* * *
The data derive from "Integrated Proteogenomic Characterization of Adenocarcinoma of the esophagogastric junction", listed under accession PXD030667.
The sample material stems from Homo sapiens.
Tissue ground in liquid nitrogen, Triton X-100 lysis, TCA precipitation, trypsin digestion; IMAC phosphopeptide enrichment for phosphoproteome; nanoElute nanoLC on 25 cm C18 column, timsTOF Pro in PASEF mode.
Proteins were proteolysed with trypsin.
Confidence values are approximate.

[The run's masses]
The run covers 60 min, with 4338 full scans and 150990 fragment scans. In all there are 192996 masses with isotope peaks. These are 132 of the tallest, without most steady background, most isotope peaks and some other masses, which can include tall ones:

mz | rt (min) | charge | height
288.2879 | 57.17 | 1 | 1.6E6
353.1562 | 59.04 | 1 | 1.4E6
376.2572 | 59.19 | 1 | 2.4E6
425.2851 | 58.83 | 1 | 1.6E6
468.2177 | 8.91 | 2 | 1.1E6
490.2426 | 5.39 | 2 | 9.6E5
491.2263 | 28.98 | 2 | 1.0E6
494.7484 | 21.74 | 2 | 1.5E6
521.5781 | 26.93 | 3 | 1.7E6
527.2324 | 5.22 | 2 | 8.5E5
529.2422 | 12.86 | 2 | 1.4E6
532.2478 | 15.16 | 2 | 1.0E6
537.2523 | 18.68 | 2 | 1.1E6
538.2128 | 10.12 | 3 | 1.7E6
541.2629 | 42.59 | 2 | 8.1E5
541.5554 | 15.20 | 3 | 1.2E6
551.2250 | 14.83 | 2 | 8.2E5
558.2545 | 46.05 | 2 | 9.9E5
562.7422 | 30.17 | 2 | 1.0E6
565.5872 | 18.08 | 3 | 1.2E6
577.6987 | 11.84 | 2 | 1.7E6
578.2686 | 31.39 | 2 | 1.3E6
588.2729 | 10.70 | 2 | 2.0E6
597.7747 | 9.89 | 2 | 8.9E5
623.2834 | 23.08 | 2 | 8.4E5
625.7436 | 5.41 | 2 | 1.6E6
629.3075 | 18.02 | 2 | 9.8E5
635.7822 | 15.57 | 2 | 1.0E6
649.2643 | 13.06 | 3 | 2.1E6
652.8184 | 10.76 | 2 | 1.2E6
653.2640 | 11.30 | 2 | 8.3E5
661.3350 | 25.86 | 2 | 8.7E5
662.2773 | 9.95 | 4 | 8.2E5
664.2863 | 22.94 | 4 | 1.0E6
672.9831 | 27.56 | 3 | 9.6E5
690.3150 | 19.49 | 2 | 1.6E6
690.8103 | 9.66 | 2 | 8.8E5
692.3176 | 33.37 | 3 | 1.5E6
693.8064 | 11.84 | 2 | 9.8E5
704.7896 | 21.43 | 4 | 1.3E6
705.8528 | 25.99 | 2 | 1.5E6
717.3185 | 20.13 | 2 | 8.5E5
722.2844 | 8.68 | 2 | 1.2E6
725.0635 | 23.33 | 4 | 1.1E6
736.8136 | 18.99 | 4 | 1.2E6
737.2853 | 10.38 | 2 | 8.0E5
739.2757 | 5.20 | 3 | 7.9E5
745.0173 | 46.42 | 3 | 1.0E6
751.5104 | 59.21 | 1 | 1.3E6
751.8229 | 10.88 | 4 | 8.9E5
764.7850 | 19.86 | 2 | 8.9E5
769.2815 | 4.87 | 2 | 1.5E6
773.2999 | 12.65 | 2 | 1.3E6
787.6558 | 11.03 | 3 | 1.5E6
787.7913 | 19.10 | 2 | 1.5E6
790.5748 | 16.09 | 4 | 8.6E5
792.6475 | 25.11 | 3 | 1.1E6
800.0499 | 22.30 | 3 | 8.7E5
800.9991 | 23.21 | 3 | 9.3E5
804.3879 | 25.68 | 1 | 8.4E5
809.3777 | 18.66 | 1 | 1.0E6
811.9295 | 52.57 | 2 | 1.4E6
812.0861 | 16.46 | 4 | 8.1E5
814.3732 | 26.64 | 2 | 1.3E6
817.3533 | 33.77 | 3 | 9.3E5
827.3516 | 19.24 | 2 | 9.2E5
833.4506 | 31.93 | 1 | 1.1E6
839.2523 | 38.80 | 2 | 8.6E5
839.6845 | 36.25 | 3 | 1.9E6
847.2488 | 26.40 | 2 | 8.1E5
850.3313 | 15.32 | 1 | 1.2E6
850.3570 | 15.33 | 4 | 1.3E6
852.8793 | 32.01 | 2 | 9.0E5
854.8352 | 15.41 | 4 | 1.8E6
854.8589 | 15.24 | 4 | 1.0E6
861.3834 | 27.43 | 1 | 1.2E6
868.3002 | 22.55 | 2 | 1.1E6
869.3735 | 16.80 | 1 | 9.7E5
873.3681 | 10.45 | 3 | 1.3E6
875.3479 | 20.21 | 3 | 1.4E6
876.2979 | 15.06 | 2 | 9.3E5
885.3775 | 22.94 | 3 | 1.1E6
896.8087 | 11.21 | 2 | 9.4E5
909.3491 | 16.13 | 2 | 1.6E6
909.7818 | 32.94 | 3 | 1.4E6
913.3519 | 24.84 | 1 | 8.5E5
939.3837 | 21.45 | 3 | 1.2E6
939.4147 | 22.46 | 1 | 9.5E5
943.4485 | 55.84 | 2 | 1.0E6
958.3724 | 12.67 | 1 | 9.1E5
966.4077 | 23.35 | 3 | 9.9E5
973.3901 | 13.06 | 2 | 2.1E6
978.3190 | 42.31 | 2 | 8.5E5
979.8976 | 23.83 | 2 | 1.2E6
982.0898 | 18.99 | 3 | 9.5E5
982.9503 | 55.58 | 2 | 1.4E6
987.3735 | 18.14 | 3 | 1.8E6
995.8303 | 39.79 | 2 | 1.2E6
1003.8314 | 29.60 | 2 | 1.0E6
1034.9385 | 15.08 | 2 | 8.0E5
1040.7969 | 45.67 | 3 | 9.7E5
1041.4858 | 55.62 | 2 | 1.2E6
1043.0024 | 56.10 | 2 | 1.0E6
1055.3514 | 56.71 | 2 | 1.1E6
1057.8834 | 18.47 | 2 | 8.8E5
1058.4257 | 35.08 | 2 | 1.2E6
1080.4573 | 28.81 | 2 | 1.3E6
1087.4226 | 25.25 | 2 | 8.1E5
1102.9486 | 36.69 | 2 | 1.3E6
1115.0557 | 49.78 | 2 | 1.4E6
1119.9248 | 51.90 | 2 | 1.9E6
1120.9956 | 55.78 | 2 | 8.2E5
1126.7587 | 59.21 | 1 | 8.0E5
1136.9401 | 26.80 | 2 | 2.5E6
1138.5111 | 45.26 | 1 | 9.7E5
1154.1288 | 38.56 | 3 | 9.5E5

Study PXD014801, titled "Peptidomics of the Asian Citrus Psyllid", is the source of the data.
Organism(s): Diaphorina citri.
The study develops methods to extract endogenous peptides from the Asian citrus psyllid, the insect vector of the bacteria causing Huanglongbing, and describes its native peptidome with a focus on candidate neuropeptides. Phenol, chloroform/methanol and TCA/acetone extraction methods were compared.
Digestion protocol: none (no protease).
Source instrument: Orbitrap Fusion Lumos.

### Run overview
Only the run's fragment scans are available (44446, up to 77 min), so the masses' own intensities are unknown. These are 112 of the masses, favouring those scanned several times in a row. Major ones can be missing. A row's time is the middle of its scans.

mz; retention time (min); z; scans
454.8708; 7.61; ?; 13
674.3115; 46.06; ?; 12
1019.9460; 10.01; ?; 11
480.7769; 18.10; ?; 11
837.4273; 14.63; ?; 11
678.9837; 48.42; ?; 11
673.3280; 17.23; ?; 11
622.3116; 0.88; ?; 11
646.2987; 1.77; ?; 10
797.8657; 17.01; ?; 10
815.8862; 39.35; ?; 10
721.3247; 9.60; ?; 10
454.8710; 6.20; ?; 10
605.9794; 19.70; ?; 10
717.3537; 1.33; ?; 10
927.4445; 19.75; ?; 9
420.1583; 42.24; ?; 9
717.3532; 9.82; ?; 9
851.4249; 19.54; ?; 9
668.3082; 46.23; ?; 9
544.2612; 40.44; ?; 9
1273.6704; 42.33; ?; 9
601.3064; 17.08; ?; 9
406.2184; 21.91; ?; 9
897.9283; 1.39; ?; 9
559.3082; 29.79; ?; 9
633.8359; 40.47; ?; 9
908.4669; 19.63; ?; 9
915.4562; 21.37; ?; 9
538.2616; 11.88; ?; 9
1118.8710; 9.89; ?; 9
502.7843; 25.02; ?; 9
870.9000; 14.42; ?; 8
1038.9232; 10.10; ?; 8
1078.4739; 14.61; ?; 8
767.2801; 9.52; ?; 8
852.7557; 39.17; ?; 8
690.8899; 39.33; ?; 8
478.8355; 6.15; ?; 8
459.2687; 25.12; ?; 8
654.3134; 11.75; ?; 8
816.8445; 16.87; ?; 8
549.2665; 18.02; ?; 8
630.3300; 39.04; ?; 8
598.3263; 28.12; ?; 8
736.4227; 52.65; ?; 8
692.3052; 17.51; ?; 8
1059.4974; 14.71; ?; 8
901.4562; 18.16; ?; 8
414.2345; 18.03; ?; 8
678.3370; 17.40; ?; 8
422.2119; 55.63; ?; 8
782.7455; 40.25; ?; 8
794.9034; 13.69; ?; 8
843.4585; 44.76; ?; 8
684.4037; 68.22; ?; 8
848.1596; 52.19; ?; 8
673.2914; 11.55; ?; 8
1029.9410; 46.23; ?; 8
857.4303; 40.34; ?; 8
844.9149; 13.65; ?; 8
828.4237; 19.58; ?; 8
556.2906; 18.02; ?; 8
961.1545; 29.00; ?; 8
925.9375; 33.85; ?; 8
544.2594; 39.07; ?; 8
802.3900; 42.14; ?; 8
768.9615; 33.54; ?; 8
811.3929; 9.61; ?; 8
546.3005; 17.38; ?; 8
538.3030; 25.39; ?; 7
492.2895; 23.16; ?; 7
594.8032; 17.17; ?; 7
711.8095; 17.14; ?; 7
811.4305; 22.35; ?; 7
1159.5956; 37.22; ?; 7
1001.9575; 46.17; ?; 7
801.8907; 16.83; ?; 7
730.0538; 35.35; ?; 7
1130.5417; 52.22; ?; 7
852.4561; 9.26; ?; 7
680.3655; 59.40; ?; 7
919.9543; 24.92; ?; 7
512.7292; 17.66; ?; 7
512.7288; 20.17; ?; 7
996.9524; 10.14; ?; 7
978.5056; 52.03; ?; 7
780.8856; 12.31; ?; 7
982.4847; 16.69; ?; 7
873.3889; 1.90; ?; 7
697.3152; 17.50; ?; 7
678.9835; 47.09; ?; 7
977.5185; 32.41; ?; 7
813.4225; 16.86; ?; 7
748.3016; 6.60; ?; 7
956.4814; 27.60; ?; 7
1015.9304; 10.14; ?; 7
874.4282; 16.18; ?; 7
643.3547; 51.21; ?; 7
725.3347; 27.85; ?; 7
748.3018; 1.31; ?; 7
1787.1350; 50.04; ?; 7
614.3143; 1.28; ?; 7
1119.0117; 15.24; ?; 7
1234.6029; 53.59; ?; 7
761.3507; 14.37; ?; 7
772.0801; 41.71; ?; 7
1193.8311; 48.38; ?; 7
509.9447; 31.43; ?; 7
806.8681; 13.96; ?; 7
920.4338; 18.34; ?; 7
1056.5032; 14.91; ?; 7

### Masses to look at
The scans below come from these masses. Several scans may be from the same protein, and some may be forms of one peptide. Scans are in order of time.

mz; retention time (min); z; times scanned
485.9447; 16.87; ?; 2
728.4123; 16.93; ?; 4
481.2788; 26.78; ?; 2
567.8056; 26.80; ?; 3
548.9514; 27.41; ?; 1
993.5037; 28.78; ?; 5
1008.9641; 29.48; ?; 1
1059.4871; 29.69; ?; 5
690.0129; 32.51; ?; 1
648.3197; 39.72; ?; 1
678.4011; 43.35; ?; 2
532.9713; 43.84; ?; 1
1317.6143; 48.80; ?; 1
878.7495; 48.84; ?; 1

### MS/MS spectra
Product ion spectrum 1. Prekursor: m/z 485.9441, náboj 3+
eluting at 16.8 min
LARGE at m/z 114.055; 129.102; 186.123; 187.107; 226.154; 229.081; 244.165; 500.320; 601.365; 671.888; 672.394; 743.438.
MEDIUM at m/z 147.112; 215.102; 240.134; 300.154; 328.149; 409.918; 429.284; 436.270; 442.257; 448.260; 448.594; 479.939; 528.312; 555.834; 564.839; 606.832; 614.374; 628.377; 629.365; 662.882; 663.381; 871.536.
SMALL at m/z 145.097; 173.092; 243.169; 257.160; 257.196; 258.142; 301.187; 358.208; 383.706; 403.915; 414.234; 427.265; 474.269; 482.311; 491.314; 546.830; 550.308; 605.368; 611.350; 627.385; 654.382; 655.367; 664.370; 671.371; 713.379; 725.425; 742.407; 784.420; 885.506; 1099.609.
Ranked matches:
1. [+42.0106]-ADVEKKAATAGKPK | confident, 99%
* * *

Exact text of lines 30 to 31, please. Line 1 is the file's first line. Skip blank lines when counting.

578.2686 | 31.39 | 2 | 1.3E6
588.2729 | 10.70 | 2 | 2.0E6